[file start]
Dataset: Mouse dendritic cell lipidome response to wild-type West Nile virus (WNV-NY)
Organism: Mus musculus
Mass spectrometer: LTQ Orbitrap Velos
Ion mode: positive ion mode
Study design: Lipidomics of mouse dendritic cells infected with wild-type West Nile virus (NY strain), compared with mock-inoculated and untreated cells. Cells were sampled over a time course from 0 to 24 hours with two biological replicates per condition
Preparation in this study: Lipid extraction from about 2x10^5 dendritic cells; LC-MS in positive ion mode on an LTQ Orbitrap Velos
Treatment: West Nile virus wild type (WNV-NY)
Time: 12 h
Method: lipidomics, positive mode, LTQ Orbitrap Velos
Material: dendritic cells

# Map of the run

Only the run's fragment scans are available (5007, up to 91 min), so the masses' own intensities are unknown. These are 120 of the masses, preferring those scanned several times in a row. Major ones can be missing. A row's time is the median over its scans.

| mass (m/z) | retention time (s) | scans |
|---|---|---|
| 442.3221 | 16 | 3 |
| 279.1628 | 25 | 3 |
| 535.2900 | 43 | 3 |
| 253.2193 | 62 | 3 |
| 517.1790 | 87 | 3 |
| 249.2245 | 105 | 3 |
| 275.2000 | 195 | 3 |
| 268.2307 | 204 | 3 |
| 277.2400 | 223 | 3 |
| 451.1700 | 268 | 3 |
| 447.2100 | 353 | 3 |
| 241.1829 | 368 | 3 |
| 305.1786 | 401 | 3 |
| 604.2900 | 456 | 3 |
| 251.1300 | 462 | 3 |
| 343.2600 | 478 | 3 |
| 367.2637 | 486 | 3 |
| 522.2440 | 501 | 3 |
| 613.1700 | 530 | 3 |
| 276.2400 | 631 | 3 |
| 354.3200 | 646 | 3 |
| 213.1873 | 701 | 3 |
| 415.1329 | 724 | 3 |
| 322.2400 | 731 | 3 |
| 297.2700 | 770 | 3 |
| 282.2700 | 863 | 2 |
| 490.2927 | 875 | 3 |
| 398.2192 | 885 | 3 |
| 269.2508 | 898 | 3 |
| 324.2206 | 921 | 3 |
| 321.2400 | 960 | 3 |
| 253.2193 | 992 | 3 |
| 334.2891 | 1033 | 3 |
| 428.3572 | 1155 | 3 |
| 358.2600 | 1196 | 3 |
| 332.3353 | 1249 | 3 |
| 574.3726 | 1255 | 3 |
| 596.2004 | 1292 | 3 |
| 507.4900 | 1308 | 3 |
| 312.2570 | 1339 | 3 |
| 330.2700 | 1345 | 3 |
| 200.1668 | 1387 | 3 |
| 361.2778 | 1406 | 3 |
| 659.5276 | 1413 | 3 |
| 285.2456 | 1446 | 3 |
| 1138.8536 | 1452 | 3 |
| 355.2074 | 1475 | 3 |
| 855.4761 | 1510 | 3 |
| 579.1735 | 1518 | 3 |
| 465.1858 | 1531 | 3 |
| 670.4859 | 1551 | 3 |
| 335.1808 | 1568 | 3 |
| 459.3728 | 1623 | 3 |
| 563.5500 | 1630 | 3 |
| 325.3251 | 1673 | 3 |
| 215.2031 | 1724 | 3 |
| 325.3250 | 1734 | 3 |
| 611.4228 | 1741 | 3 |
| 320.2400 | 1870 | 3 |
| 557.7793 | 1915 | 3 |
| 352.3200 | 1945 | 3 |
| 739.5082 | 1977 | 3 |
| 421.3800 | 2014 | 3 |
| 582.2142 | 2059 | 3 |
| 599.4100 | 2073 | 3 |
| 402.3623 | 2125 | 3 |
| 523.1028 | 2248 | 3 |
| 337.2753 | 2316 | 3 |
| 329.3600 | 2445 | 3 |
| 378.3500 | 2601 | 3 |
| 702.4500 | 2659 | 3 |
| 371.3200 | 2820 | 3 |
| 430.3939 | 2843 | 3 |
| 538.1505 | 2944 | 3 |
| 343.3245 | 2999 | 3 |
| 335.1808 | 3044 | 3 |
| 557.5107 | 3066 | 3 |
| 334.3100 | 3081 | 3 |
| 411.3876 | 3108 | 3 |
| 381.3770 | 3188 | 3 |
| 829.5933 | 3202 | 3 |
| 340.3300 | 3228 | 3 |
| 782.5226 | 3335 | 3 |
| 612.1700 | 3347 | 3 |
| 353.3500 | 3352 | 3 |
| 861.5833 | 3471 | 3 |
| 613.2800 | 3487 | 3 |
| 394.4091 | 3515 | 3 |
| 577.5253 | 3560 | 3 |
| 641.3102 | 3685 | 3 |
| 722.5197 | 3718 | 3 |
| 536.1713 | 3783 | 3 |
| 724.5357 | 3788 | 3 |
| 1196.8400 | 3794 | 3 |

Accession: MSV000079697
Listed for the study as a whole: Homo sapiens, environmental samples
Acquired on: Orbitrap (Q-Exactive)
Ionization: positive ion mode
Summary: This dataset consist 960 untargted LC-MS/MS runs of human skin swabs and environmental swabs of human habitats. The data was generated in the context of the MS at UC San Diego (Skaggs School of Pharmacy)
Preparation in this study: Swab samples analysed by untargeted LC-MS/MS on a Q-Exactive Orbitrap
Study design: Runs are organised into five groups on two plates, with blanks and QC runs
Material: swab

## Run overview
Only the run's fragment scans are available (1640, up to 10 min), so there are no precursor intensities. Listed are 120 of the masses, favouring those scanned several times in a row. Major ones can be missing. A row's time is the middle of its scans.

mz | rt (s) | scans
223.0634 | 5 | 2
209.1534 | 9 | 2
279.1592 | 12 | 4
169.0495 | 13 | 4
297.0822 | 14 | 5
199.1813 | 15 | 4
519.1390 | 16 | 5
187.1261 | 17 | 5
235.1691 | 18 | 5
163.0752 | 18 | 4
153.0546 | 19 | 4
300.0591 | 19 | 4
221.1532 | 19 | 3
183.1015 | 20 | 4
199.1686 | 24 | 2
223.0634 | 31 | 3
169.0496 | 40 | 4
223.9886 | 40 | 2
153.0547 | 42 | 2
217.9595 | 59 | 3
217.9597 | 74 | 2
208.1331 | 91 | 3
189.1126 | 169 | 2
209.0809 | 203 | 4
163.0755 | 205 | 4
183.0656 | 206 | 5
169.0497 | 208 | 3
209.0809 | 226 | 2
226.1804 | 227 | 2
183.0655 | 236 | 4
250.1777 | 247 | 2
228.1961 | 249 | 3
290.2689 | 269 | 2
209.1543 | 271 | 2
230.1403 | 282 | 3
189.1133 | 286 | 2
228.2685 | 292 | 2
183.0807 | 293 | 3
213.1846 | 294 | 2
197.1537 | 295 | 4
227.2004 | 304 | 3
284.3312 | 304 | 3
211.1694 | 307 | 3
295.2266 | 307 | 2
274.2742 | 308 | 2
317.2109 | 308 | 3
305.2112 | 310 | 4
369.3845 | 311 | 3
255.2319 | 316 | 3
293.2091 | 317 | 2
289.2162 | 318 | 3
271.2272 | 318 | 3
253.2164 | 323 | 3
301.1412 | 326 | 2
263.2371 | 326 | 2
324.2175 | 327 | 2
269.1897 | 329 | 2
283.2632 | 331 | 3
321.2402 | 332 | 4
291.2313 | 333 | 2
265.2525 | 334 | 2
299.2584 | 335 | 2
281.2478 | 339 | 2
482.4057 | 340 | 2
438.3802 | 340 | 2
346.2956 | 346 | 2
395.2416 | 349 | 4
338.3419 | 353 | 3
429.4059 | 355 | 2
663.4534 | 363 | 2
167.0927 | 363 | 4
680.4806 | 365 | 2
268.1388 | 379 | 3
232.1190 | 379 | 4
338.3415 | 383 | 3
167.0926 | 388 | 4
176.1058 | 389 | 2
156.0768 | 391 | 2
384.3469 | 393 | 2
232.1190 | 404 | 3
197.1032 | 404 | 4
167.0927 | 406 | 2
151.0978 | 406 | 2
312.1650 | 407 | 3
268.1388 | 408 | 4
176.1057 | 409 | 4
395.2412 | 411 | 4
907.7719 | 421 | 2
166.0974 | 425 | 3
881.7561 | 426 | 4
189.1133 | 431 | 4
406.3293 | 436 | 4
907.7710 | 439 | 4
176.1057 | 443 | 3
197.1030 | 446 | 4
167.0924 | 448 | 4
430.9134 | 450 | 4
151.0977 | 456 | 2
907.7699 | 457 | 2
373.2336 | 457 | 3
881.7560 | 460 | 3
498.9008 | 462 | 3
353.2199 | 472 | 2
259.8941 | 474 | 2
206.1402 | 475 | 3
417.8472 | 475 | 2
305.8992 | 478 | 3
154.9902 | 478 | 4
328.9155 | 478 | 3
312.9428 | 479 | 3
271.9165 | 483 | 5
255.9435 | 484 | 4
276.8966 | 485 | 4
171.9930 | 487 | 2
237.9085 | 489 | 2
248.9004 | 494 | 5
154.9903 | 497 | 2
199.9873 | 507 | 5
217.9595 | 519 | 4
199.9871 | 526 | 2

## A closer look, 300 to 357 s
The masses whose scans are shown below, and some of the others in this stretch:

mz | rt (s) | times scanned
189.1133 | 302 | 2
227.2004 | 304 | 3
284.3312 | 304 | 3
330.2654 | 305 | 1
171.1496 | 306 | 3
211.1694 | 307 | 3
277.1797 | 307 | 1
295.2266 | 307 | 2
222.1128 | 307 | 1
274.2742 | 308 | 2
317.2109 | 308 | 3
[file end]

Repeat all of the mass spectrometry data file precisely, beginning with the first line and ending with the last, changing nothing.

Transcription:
Dataset: Mouse dendritic cell lipidome response to wild-type West Nile virus (WNV-NY)
Organism: Mus musculus
Mass spectrometer: LTQ Orbitrap Velos
Ion mode: positive ion mode
Study design: Lipidomics of mouse dendritic cells infected with wild-type West Nile virus (NY strain), compared with mock-inoculated and untreated cells. Cells were sampled over a time course from 0 to 24 hours with two biological replicates per condition
Preparation in this study: Lipid extraction from about 2x10^5 dendritic cells; LC-MS in positive ion mode on an LTQ Orbitrap Velos
Treatment: West Nile virus wild type (WNV-NY)
Time: 12 h
Method: lipidomics, positive mode, LTQ Orbitrap Velos
Material: dendritic cells

# Map of the run

Only the run's fragment scans are available (5007, up to 91 min), so the masses' own intensities are unknown. These are 120 of the masses, preferring those scanned several times in a row. Major ones can be missing. A row's time is the median over its scans.

| mass (m/z) | retention time (s) | scans |
|---|---|---|
| 442.3221 | 16 | 3 |
| 279.1628 | 25 | 3 |
| 535.2900 | 43 | 3 |
| 253.2193 | 62 | 3 |
| 517.1790 | 87 | 3 |
| 249.2245 | 105 | 3 |
| 275.2000 | 195 | 3 |
| 268.2307 | 204 | 3 |
| 277.2400 | 223 | 3 |
| 451.1700 | 268 | 3 |
| 447.2100 | 353 | 3 |
| 241.1829 | 368 | 3 |
| 305.1786 | 401 | 3 |
| 604.2900 | 456 | 3 |
| 251.1300 | 462 | 3 |
| 343.2600 | 478 | 3 |
| 367.2637 | 486 | 3 |
| 522.2440 | 501 | 3 |
| 613.1700 | 530 | 3 |
| 276.2400 | 631 | 3 |
| 354.3200 | 646 | 3 |
| 213.1873 | 701 | 3 |
| 415.1329 | 724 | 3 |
| 322.2400 | 731 | 3 |
| 297.2700 | 770 | 3 |
| 282.2700 | 863 | 2 |
| 490.2927 | 875 | 3 |
| 398.2192 | 885 | 3 |
| 269.2508 | 898 | 3 |
| 324.2206 | 921 | 3 |
| 321.2400 | 960 | 3 |
| 253.2193 | 992 | 3 |
| 334.2891 | 1033 | 3 |
| 428.3572 | 1155 | 3 |
| 358.2600 | 1196 | 3 |
| 332.3353 | 1249 | 3 |
| 574.3726 | 1255 | 3 |
| 596.2004 | 1292 | 3 |
| 507.4900 | 1308 | 3 |
| 312.2570 | 1339 | 3 |
| 330.2700 | 1345 | 3 |
| 200.1668 | 1387 | 3 |
| 361.2778 | 1406 | 3 |
| 659.5276 | 1413 | 3 |
| 285.2456 | 1446 | 3 |
| 1138.8536 | 1452 | 3 |
| 355.2074 | 1475 | 3 |
| 855.4761 | 1510 | 3 |
| 579.1735 | 1518 | 3 |
| 465.1858 | 1531 | 3 |
| 670.4859 | 1551 | 3 |
| 335.1808 | 1568 | 3 |
| 459.3728 | 1623 | 3 |
| 563.5500 | 1630 | 3 |
| 325.3251 | 1673 | 3 |
| 215.2031 | 1724 | 3 |
| 325.3250 | 1734 | 3 |
| 611.4228 | 1741 | 3 |
| 320.2400 | 1870 | 3 |
| 557.7793 | 1915 | 3 |
| 352.3200 | 1945 | 3 |
| 739.5082 | 1977 | 3 |
| 421.3800 | 2014 | 3 |
| 582.2142 | 2059 | 3 |
| 599.4100 | 2073 | 3 |
| 402.3623 | 2125 | 3 |
| 523.1028 | 2248 | 3 |
| 337.2753 | 2316 | 3 |
| 329.3600 | 2445 | 3 |
| 378.3500 | 2601 | 3 |
| 702.4500 | 2659 | 3 |
| 371.3200 | 2820 | 3 |
| 430.3939 | 2843 | 3 |
| 538.1505 | 2944 | 3 |
| 343.3245 | 2999 | 3 |
| 335.1808 | 3044 | 3 |
| 557.5107 | 3066 | 3 |
| 334.3100 | 3081 | 3 |
| 411.3876 | 3108 | 3 |
| 381.3770 | 3188 | 3 |
| 829.5933 | 3202 | 3 |
| 340.3300 | 3228 | 3 |
| 782.5226 | 3335 | 3 |
| 612.1700 | 3347 | 3 |
| 353.3500 | 3352 | 3 |
| 861.5833 | 3471 | 3 |
| 613.2800 | 3487 | 3 |
| 394.4091 | 3515 | 3 |
| 577.5253 | 3560 | 3 |
| 641.3102 | 3685 | 3 |
| 722.5197 | 3718 | 3 |
| 536.1713 | 3783 | 3 |
| 724.5357 | 3788 | 3 |
| 1196.8400 | 3794 | 3 |

Accession: MSV000079697
Listed for the study as a whole: Homo sapiens, environmental samples
Acquired on: Orbitrap (Q-Exactive)
Ionization: positive ion mode
Summary: This dataset consist 960 untargted LC-MS/MS runs of human skin swabs and environmental swabs of human habitats. The data was generated in the context of the MS at UC San Diego (Skaggs School of Pharmacy)
Preparation in this study: Swab samples analysed by untargeted LC-MS/MS on a Q-Exactive Orbitrap
Study design: Runs are organised into five groups on two plates, with blanks and QC runs
Material: swab

## Run overview
Only the run's fragment scans are available (1640, up to 10 min), so there are no precursor intensities. Listed are 120 of the masses, favouring those scanned several times in a row. Major ones can be missing. A row's time is the middle of its scans.

mz | rt (s) | scans
223.0634 | 5 | 2
209.1534 | 9 | 2
279.1592 | 12 | 4
169.0495 | 13 | 4
297.0822 | 14 | 5
199.1813 | 15 | 4
519.1390 | 16 | 5
187.1261 | 17 | 5
235.1691 | 18 | 5
163.0752 | 18 | 4
153.0546 | 19 | 4
300.0591 | 19 | 4
221.1532 | 19 | 3
183.1015 | 20 | 4
199.1686 | 24 | 2
223.0634 | 31 | 3
169.0496 | 40 | 4
223.9886 | 40 | 2
153.0547 | 42 | 2
217.9595 | 59 | 3
217.9597 | 74 | 2
208.1331 | 91 | 3
189.1126 | 169 | 2
209.0809 | 203 | 4
163.0755 | 205 | 4
183.0656 | 206 | 5
169.0497 | 208 | 3
209.0809 | 226 | 2
226.1804 | 227 | 2
183.0655 | 236 | 4
250.1777 | 247 | 2
228.1961 | 249 | 3
290.2689 | 269 | 2
209.1543 | 271 | 2
230.1403 | 282 | 3
189.1133 | 286 | 2
228.2685 | 292 | 2
183.0807 | 293 | 3
213.1846 | 294 | 2
197.1537 | 295 | 4
227.2004 | 304 | 3
284.3312 | 304 | 3
211.1694 | 307 | 3
295.2266 | 307 | 2
274.2742 | 308 | 2
317.2109 | 308 | 3
305.2112 | 310 | 4
369.3845 | 311 | 3
255.2319 | 316 | 3
293.2091 | 317 | 2
289.2162 | 318 | 3
271.2272 | 318 | 3
253.2164 | 323 | 3
301.1412 | 326 | 2
263.2371 | 326 | 2
324.2175 | 327 | 2
269.1897 | 329 | 2
283.2632 | 331 | 3
321.2402 | 332 | 4
291.2313 | 333 | 2
265.2525 | 334 | 2
299.2584 | 335 | 2
281.2478 | 339 | 2
482.4057 | 340 | 2
438.3802 | 340 | 2
346.2956 | 346 | 2
395.2416 | 349 | 4
338.3419 | 353 | 3
429.4059 | 355 | 2
663.4534 | 363 | 2
167.0927 | 363 | 4
680.4806 | 365 | 2
268.1388 | 379 | 3
232.1190 | 379 | 4
338.3415 | 383 | 3
167.0926 | 388 | 4
176.1058 | 389 | 2
156.0768 | 391 | 2
384.3469 | 393 | 2
232.1190 | 404 | 3
197.1032 | 404 | 4
167.0927 | 406 | 2
151.0978 | 406 | 2
312.1650 | 407 | 3
268.1388 | 408 | 4
176.1057 | 409 | 4
395.2412 | 411 | 4
907.7719 | 421 | 2
166.0974 | 425 | 3
881.7561 | 426 | 4
189.1133 | 431 | 4
406.3293 | 436 | 4
907.7710 | 439 | 4
176.1057 | 443 | 3
197.1030 | 446 | 4
167.0924 | 448 | 4
430.9134 | 450 | 4
151.0977 | 456 | 2
907.7699 | 457 | 2
373.2336 | 457 | 3
881.7560 | 460 | 3
498.9008 | 462 | 3
353.2199 | 472 | 2
259.8941 | 474 | 2
206.1402 | 475 | 3
417.8472 | 475 | 2
305.8992 | 478 | 3
154.9902 | 478 | 4
328.9155 | 478 | 3
312.9428 | 479 | 3
271.9165 | 483 | 5
255.9435 | 484 | 4
276.8966 | 485 | 4
171.9930 | 487 | 2
237.9085 | 489 | 2
248.9004 | 494 | 5
154.9903 | 497 | 2
199.9873 | 507 | 5
217.9595 | 519 | 4
199.9871 | 526 | 2

## A closer look, 300 to 357 s
The masses whose scans are shown below, and some of the others in this stretch:

mz | rt (s) | times scanned
189.1133 | 302 | 2
227.2004 | 304 | 3
284.3312 | 304 | 3
330.2654 | 305 | 1
171.1496 | 306 | 3
211.1694 | 307 | 3
277.1797 | 307 | 1
295.2266 | 307 | 2
222.1128 | 307 | 1
274.2742 | 308 | 2
317.2109 | 308 | 3